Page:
A U.S. State Department official is in Missoula this week. The University of Montana has a sports exchange program with Peru. MTPR's Kevin Trevellyan talked about diplomacy in the age of President Trump with Susan Crystal, deputy assistant secretary for the State Department.
Kevin Trevellyan: Can you talk a little bit about the work your division does in Montana?
Susan Crystal: The idea is that through promoting exchange programs and mutual understandings, then we get to know people better.
In this case, the program that I’m actually visiting at the University of Montana is with the country of Peru. It’s in our sports diplomacy, where we are focusing on promoting soccer, futbol, as they call it there, for women and girls.
Trevellyan: Have Montanans or other Americans reported being received differently since President Trump took office compared to previous administrations? Has that dynamic shifted at all?
Crystal: Part of having the exchange experience is having that experience to see another culture and another people. And even if you particularly, whether you’re an American or someone from another country, aren’t particularly excited about whatever the foreign policy is, whether it’s our country or the country you come from, the idea is that we get below that level. Yes, the State Department, our ambassadors, our embassies, the government. We have government to government relations, and that’s super important, of course, in implementing U.S. foreign policy. But at the level of exchange programs this is the people-to-people part.
Trevellyan: How do unfavorable foreign viewpoints affect the State Department’s ability to support the professional and cultural exchanges you’ve been talking about?
Crystal: At the end of the day we’re here talking about the American story, the American people, and promoting the opportunity to listen, to converse, to have those conversations and talk about issues. The idea is not on any of our programs to say 'We do it the best. This is the only way to do it.' It’s an opportunity to have that exchange and to be able to, in a sense, have a more nuanced appreciation of whatever the issue is.
We have young people who come on exchange programs, and they’re worried about what’s happening at the border or those kinds of issues. Well, they’re talking with their host families and they’re getting different points of view. And I’ve found that over time it’s the people who’ve come on programs who really that, as I said, have the nuanced appreciation to say 'Oh my gosh, how come Americans do this? That seems so crazy to us.' Whatever it might be, and for the exchange participant to say 'Here are the reasons why. This is historic what happened in their state or country. These are the things they look at, and ultimately this why they made those decisions.'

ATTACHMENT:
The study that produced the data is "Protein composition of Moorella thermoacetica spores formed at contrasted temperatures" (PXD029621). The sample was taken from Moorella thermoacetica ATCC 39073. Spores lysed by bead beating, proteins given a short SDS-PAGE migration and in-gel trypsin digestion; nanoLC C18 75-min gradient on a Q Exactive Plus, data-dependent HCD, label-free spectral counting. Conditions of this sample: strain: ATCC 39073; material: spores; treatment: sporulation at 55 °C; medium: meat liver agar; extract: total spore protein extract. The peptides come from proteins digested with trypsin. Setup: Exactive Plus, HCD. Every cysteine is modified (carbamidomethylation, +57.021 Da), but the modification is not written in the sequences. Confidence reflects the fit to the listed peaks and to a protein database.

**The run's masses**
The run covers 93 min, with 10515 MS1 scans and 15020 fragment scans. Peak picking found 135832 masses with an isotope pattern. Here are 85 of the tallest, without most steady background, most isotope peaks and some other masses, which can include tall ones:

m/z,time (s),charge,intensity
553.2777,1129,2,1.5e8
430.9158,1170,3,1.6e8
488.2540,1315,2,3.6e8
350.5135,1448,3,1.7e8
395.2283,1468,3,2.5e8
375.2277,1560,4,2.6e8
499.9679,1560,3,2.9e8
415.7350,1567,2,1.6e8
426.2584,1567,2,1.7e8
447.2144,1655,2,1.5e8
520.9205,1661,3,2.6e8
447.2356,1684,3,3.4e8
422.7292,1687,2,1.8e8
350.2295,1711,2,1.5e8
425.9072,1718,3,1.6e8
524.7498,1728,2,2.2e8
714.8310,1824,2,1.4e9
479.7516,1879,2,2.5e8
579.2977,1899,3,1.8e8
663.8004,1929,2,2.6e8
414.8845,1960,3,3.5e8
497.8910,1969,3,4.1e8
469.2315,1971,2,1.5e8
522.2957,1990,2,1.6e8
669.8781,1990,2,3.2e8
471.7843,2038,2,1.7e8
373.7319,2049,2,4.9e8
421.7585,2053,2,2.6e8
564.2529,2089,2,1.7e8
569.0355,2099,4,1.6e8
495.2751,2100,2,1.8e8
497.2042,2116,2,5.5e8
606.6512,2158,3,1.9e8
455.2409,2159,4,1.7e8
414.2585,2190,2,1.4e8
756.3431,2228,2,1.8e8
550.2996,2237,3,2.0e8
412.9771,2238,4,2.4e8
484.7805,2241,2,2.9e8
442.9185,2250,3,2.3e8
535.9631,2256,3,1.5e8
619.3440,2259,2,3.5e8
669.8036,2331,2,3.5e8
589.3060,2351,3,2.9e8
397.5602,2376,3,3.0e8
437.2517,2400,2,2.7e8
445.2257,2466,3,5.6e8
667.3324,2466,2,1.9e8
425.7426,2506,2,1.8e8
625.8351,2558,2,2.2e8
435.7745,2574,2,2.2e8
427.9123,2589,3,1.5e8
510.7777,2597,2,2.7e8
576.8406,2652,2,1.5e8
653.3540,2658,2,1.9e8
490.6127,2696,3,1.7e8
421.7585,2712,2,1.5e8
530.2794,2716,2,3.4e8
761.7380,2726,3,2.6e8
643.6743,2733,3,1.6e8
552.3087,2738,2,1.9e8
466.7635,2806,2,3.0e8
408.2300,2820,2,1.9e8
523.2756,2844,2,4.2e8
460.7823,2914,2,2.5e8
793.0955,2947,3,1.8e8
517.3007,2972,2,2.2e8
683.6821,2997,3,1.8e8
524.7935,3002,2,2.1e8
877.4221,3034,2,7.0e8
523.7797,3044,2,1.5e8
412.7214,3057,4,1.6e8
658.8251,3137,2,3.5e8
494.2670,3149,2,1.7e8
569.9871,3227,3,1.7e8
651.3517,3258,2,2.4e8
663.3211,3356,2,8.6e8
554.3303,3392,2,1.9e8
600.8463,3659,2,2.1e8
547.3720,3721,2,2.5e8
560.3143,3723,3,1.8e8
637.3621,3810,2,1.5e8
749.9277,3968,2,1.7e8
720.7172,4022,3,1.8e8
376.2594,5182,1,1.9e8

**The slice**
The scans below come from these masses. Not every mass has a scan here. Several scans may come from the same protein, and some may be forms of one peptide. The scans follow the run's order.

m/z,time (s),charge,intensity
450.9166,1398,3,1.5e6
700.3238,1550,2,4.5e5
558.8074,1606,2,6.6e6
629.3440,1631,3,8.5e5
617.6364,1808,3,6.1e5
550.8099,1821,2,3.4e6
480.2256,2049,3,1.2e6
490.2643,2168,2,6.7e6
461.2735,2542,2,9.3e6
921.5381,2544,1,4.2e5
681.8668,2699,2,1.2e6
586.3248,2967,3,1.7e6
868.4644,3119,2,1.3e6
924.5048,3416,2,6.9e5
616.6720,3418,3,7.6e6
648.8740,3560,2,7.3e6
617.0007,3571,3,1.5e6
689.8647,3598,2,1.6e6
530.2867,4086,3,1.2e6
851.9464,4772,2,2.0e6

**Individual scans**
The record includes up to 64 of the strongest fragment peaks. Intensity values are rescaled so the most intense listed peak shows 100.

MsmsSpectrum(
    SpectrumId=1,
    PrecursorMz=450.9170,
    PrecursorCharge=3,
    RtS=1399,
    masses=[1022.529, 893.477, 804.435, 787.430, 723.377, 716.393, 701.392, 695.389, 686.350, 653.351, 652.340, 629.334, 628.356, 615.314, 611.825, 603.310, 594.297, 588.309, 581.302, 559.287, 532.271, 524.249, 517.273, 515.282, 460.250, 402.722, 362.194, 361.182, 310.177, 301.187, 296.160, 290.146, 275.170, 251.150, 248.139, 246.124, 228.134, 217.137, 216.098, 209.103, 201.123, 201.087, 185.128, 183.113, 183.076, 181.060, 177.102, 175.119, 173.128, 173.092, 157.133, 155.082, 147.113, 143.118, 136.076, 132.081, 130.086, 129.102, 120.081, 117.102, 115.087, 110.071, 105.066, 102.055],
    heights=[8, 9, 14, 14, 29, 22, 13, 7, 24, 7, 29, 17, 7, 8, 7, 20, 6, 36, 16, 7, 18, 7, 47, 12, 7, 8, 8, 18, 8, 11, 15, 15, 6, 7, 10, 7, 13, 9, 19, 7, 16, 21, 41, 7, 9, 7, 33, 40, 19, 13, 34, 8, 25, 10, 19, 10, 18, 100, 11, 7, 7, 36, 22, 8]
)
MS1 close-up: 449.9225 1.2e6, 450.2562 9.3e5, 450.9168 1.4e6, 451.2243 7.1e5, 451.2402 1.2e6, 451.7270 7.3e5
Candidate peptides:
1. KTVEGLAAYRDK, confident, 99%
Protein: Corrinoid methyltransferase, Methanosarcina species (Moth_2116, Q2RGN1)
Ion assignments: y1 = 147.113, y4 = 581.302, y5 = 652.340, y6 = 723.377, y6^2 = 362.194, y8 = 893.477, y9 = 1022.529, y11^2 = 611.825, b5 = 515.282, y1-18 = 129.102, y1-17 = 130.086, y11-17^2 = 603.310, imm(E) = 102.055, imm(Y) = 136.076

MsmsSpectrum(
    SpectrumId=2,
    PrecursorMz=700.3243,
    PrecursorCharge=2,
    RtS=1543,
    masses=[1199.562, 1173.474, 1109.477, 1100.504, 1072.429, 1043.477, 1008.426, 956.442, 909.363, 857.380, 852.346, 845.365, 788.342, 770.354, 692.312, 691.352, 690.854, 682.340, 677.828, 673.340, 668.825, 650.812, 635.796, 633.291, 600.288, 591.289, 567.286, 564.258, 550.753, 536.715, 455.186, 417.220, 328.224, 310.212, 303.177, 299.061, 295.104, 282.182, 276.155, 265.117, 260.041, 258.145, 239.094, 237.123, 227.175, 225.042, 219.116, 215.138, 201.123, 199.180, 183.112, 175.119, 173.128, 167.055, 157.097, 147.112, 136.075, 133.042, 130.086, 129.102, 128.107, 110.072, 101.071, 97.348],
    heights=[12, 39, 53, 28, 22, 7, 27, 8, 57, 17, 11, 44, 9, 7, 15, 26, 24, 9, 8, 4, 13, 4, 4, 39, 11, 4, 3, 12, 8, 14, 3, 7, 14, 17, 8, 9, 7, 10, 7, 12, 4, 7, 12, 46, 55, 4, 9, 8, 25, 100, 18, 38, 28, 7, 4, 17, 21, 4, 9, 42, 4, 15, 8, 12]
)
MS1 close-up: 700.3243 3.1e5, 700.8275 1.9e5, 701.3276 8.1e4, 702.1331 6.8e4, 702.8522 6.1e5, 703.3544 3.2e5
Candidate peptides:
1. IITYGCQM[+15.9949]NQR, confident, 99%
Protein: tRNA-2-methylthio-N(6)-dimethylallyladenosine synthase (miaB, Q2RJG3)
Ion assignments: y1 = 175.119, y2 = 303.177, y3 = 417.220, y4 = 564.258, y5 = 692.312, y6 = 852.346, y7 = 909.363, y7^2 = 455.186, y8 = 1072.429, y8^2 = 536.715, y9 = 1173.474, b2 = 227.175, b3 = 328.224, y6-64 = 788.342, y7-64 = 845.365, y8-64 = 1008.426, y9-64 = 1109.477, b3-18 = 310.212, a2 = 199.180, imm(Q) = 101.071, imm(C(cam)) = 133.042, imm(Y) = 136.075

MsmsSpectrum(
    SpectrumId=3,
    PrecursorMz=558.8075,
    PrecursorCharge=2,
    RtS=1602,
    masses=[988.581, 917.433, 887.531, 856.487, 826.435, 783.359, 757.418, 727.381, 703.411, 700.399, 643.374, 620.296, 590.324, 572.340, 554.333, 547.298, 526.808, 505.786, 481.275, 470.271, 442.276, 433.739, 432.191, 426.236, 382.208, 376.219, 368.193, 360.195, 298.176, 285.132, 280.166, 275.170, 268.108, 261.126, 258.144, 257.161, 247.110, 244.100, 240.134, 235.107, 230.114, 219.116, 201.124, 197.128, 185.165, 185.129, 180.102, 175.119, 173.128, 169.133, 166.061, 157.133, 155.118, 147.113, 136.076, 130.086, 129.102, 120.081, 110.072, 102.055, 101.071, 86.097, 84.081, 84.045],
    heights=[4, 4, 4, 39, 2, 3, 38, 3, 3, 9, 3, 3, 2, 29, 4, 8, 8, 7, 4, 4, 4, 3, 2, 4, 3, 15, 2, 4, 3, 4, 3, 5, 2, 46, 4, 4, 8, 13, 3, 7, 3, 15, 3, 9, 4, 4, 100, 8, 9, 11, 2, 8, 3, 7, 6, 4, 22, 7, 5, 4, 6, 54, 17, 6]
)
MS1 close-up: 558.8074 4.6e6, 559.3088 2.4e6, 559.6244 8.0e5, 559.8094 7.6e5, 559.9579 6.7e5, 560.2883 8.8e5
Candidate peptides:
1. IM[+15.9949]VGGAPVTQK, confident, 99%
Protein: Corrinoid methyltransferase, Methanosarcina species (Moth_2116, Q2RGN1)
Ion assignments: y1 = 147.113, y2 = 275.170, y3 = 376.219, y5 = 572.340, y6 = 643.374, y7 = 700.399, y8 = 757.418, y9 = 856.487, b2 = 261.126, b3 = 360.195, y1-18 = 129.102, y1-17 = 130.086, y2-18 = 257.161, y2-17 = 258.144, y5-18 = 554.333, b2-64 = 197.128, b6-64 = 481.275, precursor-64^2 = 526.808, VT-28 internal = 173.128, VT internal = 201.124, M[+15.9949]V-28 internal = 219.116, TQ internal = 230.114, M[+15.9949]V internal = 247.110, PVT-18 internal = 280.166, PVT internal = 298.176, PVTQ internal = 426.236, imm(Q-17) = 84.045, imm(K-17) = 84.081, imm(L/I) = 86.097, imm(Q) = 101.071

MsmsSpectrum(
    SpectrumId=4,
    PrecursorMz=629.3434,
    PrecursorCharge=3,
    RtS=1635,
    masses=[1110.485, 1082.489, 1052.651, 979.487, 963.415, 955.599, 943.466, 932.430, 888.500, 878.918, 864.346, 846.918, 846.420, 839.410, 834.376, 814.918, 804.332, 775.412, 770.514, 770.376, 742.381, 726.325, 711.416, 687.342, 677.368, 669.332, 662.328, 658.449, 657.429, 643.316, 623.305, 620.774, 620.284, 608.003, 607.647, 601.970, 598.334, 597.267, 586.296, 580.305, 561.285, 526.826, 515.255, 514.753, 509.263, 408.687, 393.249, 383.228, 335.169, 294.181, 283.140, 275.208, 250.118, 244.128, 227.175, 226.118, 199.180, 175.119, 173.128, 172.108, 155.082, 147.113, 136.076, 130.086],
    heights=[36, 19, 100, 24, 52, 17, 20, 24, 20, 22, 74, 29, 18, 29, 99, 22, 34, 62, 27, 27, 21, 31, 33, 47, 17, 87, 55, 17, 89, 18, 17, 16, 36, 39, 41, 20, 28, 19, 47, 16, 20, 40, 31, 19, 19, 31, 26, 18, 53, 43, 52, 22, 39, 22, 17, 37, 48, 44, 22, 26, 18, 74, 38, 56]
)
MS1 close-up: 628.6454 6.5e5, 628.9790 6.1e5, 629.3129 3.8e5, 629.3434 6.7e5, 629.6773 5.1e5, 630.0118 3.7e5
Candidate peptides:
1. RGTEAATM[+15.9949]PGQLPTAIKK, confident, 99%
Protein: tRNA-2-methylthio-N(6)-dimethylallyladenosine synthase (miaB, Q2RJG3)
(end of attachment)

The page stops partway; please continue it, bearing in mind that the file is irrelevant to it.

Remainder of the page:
Trevellyan: Some experts have argued that diplomacy’s role in U.S. foreign policy has dwindled since the '90s, including with the current administration. As a career Foreign Service official, how have you seen the role of U.S. diplomacy shift over the years?
Crystal: Back in the 1940s and '50s we had what you might know about: our jazz ambassadors. People like Dizzy Gillepsie, African-Americans who went overseas to Russia and other places, who were telling America’s story. And they were coming out of segregation in the United States, but they looked at it as saying 'We’re telling America’s story.' And whatever it is. Sometimes it’s good; sometimes it’s bad. Sometimes there are warts; sometimes there are wonderful things. So I think that over time there are those kinds of opportunities.
I had the opportunity to meet one of our bands out in Los Angeles who are first generation Mexican-Americans. And they went to China. And they just had a spectacular time. And the Chinese found that 'Wow, this is part of America.' That they are first generation, they’re singing predominantly in Spanish. And I think that’s the thing that regardless, we were talking about the different administrations, I think ultimately at the end of the day, people in the United States, people from outside the United States, see the United States as an entrepreneurial nation, an opportunity to make it no matter where you’re from. That’s what draws people to participate in programs, and ultimately hopefully go back to implement some of the ideas they either learned on their program or learning from one another.
Trevellyan: What do you think is happening under President Trump’s State Department that maybe isn’t getting enough attention?
Crystal: Sometimes programs that fly a little bit under the radar are those kinds of programs in the arts, in culture. Because I think sometimes people see those as soft power, and they are. Sports are great; they’re fun; they can be fun; they can be exciting. But we don’t do this because they’re fun. We do them because they are part of U.S. foreign policy. They’re promoting what we’re doing in the United States. They’re promoting the mutual development. One of the things that we say in our bureau is 'We move people to move ideas.' And that ultimately the goal is to help everybody, rise everybody up from whatever that might be.
Susan Crystal is a deputy assistant secretary for the State Department. She’s in Missoula this week to talk with participants of a sports exchange program between the University of Montana and Peru.